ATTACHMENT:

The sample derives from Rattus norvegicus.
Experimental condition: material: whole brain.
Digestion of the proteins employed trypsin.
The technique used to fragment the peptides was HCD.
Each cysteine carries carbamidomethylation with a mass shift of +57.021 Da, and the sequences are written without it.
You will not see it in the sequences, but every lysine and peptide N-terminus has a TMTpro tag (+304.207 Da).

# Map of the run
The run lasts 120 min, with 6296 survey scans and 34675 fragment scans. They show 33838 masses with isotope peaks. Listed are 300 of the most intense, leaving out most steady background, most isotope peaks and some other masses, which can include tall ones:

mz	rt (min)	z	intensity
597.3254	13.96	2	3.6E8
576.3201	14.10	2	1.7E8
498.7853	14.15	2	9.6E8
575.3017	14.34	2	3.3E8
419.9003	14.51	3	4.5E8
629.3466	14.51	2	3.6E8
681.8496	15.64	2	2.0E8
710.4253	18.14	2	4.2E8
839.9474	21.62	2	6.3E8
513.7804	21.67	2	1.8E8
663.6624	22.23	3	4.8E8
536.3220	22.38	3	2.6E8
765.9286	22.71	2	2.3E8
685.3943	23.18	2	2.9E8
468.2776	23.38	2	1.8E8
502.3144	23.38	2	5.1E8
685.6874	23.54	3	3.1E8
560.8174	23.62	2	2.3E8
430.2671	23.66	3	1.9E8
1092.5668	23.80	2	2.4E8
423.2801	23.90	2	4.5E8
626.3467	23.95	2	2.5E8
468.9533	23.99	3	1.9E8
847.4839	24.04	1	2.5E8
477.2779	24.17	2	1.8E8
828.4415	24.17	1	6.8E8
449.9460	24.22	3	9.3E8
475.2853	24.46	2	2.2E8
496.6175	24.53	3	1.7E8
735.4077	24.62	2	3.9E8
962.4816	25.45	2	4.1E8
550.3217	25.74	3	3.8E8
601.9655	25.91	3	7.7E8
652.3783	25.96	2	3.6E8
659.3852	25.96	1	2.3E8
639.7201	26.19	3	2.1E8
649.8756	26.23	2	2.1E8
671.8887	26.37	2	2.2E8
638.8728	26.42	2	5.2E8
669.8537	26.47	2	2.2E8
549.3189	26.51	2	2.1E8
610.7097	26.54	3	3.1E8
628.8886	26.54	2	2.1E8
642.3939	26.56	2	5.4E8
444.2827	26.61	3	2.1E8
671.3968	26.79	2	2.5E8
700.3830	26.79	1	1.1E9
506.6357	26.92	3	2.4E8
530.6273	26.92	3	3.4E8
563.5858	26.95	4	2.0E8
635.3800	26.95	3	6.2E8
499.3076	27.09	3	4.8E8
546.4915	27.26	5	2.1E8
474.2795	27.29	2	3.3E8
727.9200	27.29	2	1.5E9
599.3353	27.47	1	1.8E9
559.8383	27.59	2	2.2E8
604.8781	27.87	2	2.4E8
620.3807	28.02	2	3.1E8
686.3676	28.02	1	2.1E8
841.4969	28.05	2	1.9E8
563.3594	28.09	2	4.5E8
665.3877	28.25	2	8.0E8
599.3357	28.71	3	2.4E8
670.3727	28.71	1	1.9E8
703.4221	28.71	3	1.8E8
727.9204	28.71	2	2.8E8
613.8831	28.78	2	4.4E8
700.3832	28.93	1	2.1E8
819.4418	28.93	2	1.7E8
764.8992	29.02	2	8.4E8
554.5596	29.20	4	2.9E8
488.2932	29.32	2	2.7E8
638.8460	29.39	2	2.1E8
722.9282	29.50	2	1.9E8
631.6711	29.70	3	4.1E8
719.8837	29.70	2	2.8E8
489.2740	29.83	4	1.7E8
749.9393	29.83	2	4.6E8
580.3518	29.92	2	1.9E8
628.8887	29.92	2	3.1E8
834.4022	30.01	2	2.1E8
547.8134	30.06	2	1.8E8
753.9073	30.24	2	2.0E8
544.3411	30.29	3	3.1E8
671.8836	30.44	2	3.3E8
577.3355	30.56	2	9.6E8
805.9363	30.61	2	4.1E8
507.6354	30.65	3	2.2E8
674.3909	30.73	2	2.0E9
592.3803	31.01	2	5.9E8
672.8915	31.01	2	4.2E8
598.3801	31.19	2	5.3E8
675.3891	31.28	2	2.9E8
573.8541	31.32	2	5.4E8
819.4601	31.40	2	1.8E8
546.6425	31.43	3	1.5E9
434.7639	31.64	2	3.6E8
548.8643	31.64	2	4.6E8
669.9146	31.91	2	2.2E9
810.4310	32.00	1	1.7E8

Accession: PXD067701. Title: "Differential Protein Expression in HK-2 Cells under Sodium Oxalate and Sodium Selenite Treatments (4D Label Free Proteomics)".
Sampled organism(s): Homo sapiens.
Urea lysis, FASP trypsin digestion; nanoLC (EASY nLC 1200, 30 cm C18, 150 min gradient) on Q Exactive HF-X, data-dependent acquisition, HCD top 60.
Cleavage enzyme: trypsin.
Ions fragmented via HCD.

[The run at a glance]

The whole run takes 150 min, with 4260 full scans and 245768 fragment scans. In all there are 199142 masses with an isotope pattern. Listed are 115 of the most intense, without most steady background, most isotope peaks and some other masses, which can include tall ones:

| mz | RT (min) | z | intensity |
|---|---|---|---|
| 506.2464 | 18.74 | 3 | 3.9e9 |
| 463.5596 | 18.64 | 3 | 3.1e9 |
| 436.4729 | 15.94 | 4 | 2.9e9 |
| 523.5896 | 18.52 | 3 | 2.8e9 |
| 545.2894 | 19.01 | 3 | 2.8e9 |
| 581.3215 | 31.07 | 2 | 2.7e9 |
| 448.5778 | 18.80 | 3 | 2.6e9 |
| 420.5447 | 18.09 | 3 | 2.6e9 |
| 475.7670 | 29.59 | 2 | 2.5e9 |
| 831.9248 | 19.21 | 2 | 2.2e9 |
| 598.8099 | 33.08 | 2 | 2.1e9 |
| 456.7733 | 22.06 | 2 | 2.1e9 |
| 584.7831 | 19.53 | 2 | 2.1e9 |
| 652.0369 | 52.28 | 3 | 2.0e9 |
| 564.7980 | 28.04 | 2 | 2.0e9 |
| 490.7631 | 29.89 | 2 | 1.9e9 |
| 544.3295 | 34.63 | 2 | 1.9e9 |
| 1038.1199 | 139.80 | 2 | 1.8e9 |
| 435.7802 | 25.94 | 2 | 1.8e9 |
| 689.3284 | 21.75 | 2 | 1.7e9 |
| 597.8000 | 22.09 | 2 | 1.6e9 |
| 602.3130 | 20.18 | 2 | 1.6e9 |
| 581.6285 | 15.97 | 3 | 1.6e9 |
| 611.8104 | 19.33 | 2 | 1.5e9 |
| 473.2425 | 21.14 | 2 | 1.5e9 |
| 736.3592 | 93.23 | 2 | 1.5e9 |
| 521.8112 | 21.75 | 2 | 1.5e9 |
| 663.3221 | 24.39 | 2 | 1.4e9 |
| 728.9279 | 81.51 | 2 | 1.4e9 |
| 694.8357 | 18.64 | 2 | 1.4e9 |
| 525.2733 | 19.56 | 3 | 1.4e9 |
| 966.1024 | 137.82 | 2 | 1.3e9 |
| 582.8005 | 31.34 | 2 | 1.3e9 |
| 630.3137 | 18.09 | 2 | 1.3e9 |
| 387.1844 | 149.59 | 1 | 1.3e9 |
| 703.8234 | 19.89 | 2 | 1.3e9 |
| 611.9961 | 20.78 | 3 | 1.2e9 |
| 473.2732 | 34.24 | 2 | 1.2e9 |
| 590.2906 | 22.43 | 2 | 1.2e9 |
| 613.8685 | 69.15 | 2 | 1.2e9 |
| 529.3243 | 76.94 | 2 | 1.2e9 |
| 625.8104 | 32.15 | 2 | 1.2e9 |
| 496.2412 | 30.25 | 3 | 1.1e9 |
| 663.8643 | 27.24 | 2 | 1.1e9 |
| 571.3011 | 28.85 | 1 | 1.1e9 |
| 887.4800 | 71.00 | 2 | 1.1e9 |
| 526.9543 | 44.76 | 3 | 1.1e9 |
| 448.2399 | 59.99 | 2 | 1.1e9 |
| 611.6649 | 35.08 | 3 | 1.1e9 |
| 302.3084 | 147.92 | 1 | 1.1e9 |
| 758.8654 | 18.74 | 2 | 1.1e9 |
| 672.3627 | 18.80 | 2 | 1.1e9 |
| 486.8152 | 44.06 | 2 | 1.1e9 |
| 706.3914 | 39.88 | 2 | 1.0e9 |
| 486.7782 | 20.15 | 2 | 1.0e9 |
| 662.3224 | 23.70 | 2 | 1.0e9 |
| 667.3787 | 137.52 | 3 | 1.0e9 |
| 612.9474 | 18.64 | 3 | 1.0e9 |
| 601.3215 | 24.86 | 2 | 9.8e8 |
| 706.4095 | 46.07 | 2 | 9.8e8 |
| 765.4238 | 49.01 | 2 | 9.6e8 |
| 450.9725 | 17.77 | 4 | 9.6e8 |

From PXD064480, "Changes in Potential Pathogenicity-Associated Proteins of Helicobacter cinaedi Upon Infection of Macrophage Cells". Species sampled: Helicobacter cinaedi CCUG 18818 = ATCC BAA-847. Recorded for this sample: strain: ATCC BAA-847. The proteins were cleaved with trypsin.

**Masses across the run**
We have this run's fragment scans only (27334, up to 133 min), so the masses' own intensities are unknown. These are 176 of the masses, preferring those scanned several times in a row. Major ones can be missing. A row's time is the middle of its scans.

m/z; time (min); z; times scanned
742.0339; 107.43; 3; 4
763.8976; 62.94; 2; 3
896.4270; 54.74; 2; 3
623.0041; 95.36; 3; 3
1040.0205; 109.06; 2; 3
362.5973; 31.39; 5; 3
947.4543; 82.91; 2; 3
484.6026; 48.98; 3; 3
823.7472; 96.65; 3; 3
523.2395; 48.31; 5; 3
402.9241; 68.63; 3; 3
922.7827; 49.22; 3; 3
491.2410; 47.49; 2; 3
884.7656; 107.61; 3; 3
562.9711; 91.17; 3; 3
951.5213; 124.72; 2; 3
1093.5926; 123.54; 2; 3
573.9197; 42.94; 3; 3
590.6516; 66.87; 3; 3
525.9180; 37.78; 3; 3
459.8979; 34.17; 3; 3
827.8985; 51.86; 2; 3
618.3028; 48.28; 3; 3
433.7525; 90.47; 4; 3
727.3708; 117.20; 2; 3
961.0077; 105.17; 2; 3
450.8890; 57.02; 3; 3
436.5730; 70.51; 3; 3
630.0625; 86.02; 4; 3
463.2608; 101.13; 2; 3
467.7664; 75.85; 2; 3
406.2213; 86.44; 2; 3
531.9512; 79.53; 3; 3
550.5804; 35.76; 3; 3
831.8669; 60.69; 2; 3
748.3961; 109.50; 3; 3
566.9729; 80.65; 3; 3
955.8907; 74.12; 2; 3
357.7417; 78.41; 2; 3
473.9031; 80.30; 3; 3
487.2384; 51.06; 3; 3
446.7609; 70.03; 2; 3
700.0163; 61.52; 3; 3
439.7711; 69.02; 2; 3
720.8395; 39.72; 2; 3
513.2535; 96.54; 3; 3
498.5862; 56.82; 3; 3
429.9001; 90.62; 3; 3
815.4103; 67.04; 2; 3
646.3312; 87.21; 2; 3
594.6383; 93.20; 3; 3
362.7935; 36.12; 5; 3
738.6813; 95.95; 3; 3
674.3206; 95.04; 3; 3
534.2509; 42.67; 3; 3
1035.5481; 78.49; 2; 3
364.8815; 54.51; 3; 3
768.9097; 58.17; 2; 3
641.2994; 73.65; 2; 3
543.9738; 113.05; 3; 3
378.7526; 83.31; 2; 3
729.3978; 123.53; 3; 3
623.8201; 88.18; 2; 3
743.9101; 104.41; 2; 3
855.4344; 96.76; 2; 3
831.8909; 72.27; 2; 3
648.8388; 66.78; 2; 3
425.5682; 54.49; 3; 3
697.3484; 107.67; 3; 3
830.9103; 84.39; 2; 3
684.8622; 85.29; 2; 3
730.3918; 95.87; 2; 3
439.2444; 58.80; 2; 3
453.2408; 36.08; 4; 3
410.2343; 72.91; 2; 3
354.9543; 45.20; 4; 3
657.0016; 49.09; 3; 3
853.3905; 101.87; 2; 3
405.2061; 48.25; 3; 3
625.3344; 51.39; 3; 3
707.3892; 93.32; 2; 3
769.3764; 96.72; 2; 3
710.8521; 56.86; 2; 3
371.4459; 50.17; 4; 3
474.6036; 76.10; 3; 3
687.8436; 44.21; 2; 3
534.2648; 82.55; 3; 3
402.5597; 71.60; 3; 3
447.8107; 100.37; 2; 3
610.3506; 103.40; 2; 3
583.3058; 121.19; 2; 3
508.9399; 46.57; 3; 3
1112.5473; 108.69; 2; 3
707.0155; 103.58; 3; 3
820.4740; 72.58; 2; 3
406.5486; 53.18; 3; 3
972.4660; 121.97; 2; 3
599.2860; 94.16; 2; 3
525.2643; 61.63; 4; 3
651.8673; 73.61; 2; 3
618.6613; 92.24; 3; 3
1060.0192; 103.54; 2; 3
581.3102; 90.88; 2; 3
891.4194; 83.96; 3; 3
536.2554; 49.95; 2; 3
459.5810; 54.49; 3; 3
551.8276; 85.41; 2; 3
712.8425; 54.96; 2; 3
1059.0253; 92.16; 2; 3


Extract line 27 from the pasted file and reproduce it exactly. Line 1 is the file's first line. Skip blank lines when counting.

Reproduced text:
560.8174	23.62	2	2.3E8